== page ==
Pachube (now Cosm) has recently announced beta support for publishing and receiving data to their service using MQTT. This is great news and something I know that a lot of people have been hoping for. Well done Pachube!
Their documentation is at https://xively.com/dev/docs/api/communicating/mqtts/ and provides enough information to get going if you’re already familiar with MQTT.
If you aren’t familiar with MQTT, here’s a few examples of how you can use the new service.
First off, I’m going to use the command line MQTT clients I’ve created to publish and receive data. You can get these clients as part of the mosquitto download.
Command Line Examples
mosquitto_pub -h api.xively.com -u <your xively api-key> -t /v2/feeds/504.csv -m "0,29"
In this example we’re connecting to host api.xively.com, using our xively api-key as the username, publishing to feed /v2/feeds/504 using the csv format and are updating datastream 0 with the value 29. Another way to achieve the same thing would be to do:
mosquitto_pub -h api.xively.com -u <your xively api-key> -t /v2/feeds/504/datastreams/0.csv -m 29
mosquitto_pub can read data from stdin and publish it, so on Unix type systems the following arrangement is possible:
sensor_read | mosquitto_pub -h api.xively.com -u <api-key> -t /v2/feeds/504/datastreams/0.csv -l
The “-l” option reads messages from stdin, sending a separate message for each line. This means that our imaginary executable sensor_read that is reading data from a sensor must be printing each reading as a text line.
In the MQTT world, retrieving data is done through subscriptions:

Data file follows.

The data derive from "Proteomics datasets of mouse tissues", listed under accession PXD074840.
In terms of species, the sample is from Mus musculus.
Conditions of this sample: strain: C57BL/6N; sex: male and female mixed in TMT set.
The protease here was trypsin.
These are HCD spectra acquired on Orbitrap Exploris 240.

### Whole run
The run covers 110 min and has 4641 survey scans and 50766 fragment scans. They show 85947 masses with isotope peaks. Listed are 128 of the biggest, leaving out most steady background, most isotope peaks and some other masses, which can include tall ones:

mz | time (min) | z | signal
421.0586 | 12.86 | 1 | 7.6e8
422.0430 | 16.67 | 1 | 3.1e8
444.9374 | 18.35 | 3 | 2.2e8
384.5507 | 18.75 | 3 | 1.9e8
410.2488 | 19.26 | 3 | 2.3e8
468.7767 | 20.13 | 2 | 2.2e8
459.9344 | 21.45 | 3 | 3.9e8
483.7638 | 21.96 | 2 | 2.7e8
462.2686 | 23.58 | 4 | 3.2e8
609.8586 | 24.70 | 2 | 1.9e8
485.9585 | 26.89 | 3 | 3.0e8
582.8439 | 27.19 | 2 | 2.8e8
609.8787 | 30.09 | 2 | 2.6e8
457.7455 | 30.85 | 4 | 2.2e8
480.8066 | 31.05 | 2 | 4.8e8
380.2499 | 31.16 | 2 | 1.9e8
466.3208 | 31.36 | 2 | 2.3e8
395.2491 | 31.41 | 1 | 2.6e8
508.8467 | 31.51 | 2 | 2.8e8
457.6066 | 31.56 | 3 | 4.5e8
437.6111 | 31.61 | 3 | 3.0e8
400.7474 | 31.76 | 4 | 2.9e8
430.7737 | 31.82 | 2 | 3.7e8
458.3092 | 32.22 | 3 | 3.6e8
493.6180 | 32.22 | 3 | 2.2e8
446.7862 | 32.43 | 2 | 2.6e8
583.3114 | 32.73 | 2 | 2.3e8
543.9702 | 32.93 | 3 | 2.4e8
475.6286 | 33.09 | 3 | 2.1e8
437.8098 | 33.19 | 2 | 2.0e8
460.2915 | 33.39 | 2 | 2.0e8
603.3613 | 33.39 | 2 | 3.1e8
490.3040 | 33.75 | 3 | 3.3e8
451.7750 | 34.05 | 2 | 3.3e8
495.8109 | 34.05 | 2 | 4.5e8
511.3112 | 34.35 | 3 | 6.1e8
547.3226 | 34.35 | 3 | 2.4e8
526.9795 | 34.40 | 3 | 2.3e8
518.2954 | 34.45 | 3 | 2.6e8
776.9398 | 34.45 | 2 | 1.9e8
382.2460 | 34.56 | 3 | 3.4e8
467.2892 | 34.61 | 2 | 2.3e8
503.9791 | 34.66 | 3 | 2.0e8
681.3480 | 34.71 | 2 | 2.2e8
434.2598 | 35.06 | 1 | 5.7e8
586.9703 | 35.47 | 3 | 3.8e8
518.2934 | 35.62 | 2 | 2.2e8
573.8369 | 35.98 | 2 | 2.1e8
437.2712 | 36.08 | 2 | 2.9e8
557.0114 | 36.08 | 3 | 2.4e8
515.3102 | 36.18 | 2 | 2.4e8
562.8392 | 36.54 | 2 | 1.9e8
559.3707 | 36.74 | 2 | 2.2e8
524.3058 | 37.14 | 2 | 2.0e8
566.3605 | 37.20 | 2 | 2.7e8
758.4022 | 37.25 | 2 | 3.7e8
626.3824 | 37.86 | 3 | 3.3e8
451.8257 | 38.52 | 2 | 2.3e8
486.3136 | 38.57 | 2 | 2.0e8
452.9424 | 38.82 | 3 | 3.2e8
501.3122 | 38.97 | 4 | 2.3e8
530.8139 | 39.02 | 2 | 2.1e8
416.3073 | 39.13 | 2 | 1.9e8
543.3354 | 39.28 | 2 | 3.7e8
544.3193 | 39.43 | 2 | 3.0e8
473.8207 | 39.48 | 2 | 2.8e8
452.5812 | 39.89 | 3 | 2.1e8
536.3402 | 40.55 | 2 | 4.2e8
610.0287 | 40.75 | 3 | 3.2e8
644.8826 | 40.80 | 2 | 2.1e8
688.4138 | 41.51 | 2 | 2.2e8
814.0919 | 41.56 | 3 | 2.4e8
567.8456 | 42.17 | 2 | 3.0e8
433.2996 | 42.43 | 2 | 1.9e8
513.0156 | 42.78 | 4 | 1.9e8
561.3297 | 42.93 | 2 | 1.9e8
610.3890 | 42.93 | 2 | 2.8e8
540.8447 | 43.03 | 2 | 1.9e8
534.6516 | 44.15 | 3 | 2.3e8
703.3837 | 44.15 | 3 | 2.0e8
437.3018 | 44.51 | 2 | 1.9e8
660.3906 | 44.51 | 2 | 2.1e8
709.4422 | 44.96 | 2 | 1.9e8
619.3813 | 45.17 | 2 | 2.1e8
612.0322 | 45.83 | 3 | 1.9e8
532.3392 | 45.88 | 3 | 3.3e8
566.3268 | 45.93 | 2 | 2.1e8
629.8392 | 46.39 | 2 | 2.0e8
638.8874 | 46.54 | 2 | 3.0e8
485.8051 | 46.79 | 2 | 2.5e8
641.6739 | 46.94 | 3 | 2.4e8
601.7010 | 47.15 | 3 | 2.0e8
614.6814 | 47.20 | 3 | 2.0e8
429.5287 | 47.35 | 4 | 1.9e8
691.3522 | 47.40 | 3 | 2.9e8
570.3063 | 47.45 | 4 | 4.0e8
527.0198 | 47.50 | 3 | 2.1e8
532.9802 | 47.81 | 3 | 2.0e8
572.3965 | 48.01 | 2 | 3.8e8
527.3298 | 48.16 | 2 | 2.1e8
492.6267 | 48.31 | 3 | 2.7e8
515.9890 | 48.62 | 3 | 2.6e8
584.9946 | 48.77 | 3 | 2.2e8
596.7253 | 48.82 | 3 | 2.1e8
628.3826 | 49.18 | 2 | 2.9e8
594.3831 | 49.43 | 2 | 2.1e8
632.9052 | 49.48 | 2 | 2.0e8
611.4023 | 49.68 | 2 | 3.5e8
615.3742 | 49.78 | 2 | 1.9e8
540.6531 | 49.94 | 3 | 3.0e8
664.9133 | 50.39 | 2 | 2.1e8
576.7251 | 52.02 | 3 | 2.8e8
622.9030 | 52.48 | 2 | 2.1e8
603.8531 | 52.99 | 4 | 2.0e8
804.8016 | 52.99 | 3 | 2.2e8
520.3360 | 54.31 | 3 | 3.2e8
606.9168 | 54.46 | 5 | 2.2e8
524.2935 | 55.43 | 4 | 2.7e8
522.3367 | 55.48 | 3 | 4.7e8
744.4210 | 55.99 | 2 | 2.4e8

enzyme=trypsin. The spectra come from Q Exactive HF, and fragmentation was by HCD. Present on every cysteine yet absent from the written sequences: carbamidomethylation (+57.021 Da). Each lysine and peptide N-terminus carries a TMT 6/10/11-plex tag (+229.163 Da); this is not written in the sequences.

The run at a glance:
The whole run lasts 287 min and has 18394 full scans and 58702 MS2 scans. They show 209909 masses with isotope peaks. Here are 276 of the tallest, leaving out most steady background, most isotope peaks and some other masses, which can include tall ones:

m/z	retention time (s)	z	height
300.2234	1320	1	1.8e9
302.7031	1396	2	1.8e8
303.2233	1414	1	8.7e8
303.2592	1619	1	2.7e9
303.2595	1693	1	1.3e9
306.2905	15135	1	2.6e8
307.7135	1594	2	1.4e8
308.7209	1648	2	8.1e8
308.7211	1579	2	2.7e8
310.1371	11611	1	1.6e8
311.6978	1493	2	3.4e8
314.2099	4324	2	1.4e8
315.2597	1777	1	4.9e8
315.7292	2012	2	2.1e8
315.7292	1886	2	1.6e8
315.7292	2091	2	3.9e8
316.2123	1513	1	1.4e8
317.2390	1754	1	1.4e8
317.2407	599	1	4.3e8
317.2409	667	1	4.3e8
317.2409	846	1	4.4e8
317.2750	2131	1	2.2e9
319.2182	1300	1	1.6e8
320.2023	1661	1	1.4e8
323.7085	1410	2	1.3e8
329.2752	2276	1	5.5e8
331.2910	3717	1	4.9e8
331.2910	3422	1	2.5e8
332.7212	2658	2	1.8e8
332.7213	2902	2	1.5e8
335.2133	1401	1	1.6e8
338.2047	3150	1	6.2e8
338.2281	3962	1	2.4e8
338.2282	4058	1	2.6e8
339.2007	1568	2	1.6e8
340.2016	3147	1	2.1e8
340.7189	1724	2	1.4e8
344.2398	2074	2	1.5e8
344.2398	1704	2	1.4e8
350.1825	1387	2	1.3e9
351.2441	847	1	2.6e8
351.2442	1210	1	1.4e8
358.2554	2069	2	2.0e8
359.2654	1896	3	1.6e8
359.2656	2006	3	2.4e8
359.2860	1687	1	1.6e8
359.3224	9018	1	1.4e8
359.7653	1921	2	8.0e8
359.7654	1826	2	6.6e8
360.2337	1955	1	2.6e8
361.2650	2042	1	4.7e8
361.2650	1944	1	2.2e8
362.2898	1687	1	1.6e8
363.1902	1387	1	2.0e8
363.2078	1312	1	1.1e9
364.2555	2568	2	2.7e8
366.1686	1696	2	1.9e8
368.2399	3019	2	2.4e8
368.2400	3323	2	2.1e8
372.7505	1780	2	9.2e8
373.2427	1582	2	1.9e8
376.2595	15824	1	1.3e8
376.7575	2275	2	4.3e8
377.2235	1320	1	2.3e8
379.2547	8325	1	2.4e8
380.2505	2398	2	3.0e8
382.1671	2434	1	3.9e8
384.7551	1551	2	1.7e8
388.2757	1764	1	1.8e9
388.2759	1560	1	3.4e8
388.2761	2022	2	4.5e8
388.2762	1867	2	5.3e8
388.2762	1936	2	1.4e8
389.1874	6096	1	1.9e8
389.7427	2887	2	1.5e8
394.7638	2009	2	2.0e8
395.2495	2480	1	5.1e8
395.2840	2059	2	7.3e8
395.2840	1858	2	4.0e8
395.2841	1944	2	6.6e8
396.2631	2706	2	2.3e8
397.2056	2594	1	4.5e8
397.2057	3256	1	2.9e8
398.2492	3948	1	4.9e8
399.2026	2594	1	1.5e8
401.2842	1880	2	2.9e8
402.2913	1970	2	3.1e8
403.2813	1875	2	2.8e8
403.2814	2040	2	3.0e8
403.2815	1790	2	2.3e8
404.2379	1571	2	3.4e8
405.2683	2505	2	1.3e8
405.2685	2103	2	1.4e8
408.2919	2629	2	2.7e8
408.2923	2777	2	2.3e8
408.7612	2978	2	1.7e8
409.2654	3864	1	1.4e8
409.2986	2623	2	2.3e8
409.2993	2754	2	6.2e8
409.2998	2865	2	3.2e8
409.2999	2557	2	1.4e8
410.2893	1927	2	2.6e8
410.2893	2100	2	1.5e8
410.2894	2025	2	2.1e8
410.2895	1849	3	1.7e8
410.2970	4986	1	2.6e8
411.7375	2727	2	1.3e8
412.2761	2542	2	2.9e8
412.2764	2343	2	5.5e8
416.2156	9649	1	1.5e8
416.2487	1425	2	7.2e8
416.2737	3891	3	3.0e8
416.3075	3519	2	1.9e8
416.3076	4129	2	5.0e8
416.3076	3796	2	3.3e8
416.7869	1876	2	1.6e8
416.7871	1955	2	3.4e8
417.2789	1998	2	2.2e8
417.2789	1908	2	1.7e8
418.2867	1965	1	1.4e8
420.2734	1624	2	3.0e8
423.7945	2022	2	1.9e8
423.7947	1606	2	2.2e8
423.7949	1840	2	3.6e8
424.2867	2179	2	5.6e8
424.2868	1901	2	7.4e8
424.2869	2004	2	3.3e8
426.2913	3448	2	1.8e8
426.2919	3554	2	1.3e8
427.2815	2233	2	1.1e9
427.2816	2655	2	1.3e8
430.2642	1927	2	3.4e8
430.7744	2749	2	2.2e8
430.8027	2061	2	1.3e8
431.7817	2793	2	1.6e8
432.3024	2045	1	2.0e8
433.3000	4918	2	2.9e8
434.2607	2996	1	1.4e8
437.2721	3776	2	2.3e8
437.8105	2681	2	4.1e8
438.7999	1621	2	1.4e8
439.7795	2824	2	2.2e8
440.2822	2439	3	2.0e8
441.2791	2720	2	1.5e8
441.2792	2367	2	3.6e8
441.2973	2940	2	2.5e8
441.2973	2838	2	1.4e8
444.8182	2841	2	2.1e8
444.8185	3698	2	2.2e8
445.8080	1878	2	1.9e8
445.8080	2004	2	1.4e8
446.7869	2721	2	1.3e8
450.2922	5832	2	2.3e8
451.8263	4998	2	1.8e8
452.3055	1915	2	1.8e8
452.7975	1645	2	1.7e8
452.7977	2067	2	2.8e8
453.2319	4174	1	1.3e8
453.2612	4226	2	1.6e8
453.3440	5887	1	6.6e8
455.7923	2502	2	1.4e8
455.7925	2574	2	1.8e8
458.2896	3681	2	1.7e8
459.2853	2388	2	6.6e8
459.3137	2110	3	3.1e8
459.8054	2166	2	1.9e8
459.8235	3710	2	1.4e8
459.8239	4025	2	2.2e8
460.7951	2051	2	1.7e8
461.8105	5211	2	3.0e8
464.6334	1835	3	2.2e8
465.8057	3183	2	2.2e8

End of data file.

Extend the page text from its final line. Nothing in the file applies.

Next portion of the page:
mosquitto_sub -h api.xively.com -u <api-key> -t /v2/feeds/504/datastreams/0.csv
In this example, mosquitto_sub will print a text line containing the csv data for datastream 0 of feed 504 every time it is updated.
Last Will and Testament
The last will and testament or just “will” is a very nice feature of MQTT. When your client connects to the MQTT broker/server, it can give the broker this will, which consists of a topic and a message. If the client is disconnected from the broker unexpectedly, that is to say without sending a disconnect message, then the broker publishes the will message on the will topic.
This provides a very simple mechanism for client connection monitoring. When your client connects it could publish a message “1″ to a topic. If it also set a will to send a message “0″ to the same topic on unexpected disconnect, then it would be possible to determine whether that client was connected by monitoring the topic.
In the context of Xively, the same approach is possible, but using a trigger to indicate that the client had disconnected.
The mosquitto_sub client provides support for wills as shown in the example below:
mosquitto_sub -h api.xively.com -u <api-key> -t /v2/feeds/504/datastreams/0.csv --will-topic /v2/feeds/12345/datastreams/0.csv -will-payload "0"
In this example, the Xively broker would publish the value “0″ to datastream 0 of feed 12345 if mosquitto_sub disconnects unexpectedly. This isn’t the most useful example because of the limitations of what mosquitto_sub provides.
Writing Your Own Clients
In practice, to get the full benefit of the advantages that MQTT provides you will probably want to write your own MQTT client to connect to Xively for your specific application. The mqtt.org software page lists client implementations for lots of different programming languages including the mosquitto client libraries in C/C++, libraries in Java, Python and also device specific implementations for Arduino and other low power devices.
MQTT Beyond Xively
The Xively offering is a slightly restricted MQTT offering. “Full” MQTT offers a bit more scope for doing fun things using topic wildcards for example, something that wouldn’t really make sense for Xively.
If you’d like to play on an MQTT broker, try looking at http://test.mosquitto.org/.
If you want some help there are mailing lists and irc channels listed on http://mqtt.org/get-involved